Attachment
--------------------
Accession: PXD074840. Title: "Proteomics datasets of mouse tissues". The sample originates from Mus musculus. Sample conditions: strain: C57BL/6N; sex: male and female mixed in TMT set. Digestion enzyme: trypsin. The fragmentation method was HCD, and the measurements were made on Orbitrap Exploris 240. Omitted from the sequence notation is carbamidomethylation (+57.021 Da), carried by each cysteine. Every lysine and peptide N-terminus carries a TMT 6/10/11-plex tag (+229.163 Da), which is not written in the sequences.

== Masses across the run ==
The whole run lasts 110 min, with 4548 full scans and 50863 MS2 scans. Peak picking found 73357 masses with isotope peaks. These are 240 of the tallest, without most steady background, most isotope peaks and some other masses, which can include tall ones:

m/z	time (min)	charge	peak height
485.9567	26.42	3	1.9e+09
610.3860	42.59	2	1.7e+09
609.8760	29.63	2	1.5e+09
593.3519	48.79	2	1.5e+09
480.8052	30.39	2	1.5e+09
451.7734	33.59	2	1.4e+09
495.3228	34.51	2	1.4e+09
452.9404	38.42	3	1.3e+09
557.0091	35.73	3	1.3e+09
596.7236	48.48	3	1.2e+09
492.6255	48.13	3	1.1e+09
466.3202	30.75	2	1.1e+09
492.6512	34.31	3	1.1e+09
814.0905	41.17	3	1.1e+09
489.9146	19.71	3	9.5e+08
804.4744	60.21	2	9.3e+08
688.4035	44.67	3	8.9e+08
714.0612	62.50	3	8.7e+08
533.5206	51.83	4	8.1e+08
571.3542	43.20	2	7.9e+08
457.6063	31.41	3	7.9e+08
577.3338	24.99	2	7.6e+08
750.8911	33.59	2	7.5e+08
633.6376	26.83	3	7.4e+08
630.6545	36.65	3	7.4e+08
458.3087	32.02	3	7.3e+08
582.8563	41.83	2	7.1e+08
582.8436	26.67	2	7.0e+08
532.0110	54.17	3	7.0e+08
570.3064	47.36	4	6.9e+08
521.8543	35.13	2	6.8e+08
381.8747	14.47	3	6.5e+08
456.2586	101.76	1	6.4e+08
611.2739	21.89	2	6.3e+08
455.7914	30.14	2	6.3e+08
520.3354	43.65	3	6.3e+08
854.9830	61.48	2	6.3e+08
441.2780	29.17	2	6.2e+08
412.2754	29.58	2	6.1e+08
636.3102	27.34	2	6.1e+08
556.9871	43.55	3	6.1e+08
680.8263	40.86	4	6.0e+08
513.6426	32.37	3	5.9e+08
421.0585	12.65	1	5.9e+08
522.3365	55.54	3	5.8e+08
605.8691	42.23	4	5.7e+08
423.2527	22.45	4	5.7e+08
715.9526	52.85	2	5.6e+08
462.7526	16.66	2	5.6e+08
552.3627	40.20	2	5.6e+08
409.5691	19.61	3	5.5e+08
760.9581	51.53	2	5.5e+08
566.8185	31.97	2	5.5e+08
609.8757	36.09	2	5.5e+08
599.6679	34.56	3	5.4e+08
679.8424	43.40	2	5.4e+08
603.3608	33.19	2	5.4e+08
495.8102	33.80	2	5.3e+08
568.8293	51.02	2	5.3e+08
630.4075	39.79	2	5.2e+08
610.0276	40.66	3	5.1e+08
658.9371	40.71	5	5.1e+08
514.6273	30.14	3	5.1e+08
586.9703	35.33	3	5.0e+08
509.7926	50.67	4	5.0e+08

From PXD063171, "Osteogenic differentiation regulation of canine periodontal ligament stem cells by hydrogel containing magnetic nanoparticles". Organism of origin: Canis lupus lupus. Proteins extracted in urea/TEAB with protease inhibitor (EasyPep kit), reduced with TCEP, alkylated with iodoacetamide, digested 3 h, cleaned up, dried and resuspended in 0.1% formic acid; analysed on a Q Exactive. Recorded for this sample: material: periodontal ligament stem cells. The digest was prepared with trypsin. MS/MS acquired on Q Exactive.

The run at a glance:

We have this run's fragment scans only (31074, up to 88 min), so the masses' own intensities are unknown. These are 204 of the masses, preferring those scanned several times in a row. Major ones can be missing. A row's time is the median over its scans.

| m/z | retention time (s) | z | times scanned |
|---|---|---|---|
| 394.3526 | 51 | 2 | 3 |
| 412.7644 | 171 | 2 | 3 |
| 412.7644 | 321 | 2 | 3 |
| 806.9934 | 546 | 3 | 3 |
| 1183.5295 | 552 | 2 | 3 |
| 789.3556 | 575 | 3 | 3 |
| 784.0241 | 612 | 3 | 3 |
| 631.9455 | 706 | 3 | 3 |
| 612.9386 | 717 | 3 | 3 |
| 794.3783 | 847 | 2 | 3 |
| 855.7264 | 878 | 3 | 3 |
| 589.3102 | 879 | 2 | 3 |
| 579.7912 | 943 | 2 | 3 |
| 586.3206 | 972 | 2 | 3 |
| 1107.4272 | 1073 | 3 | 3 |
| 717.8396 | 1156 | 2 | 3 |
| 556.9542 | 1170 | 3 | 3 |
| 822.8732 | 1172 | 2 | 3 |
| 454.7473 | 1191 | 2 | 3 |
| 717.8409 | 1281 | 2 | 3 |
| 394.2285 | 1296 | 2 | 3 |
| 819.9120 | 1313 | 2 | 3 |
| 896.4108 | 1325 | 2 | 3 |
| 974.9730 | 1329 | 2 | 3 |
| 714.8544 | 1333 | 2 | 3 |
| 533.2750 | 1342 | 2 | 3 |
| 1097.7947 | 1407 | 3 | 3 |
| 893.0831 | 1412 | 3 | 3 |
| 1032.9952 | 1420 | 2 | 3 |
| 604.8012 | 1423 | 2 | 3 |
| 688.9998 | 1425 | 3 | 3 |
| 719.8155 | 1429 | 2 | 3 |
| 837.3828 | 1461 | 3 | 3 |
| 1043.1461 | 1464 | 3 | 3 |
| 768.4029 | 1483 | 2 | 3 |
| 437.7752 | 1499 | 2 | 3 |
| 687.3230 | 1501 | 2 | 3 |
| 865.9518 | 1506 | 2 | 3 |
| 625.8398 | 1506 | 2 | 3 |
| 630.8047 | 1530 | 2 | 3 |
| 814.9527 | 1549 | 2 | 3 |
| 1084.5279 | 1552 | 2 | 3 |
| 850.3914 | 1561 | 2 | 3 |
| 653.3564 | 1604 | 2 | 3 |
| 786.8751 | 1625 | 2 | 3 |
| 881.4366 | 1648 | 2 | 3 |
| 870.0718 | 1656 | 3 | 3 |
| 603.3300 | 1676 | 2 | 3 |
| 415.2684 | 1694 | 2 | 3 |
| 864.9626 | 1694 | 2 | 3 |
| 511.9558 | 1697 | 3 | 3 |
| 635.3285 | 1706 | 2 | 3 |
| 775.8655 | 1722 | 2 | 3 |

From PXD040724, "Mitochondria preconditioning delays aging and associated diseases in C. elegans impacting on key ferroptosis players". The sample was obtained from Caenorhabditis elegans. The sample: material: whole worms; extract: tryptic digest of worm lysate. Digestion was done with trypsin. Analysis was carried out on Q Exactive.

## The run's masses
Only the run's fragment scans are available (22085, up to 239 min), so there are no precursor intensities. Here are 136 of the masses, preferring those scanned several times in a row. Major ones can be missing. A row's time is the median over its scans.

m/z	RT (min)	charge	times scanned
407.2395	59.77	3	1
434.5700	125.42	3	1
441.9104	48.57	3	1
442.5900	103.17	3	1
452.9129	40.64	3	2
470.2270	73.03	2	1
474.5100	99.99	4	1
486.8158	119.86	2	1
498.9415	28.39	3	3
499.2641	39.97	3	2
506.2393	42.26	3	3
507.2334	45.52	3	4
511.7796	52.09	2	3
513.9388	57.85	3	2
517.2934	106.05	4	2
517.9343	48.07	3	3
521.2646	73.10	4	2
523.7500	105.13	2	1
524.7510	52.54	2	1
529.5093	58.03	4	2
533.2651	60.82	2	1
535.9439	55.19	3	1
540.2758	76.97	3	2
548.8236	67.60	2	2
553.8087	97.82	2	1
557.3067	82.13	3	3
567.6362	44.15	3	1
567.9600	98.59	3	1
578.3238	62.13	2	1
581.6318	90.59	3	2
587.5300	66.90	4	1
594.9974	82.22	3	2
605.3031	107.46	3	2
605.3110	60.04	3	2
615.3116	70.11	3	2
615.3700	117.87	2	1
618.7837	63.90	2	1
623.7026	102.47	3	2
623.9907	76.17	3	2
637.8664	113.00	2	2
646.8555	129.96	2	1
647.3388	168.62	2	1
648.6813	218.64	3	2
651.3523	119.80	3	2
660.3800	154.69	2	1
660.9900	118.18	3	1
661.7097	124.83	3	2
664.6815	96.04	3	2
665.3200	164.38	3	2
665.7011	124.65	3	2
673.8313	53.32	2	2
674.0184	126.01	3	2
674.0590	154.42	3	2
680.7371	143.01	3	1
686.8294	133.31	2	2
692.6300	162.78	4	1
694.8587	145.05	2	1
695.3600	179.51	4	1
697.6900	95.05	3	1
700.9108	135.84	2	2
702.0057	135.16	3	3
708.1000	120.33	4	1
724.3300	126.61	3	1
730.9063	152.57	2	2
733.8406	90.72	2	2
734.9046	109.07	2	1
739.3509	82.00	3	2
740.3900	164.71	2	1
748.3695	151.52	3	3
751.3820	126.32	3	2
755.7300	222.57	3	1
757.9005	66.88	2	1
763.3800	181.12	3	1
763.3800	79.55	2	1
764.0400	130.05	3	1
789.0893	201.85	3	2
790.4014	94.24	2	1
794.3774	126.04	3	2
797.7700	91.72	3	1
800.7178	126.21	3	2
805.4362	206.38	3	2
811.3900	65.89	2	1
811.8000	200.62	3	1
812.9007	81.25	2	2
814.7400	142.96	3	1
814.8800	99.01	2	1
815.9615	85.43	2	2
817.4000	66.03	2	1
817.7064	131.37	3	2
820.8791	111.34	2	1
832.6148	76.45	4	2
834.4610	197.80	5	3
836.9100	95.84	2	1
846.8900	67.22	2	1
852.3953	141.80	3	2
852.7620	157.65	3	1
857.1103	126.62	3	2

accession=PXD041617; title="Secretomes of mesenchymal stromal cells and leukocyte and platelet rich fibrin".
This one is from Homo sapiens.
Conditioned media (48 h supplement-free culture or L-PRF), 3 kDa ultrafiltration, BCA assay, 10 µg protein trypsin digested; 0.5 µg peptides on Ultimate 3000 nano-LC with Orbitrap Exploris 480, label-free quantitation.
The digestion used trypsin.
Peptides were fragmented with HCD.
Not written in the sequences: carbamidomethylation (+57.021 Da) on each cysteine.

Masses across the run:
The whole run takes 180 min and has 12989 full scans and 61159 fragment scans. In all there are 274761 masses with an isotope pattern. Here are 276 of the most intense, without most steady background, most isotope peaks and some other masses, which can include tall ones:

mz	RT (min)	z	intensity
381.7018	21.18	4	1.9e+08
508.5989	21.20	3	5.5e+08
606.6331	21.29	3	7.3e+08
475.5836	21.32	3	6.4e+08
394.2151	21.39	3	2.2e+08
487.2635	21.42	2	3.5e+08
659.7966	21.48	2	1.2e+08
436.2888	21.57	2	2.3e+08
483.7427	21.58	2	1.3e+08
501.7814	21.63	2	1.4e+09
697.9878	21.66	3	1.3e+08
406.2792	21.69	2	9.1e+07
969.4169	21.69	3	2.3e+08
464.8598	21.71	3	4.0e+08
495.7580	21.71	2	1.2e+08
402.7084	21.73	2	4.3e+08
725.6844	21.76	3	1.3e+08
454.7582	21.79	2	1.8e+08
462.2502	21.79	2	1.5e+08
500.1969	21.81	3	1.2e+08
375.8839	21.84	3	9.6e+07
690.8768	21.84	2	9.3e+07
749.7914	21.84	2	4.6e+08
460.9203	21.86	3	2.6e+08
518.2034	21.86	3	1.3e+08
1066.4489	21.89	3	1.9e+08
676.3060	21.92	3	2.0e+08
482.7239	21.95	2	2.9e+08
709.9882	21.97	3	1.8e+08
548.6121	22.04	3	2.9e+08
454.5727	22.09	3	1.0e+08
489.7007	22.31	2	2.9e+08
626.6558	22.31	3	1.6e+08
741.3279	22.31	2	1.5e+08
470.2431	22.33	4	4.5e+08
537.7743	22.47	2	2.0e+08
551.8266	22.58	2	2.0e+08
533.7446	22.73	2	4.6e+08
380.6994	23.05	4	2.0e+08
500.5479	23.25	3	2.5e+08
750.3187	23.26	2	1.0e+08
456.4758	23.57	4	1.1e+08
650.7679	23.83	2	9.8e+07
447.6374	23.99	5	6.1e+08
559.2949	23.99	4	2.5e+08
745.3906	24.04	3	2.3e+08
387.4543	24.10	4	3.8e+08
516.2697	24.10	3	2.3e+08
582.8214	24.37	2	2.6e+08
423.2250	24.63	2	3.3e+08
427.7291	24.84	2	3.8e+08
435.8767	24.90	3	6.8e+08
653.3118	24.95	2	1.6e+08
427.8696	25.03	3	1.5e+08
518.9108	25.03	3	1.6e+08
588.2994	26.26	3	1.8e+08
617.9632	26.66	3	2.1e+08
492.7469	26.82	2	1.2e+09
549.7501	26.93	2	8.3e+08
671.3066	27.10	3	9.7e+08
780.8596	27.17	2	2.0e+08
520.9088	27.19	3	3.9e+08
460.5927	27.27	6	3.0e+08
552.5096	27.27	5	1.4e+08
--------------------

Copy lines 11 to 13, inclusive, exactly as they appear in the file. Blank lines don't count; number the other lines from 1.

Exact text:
495.3228	34.51	2	1.4e+09
452.9404	38.42	3	1.3e+09
557.0091	35.73	3	1.3e+09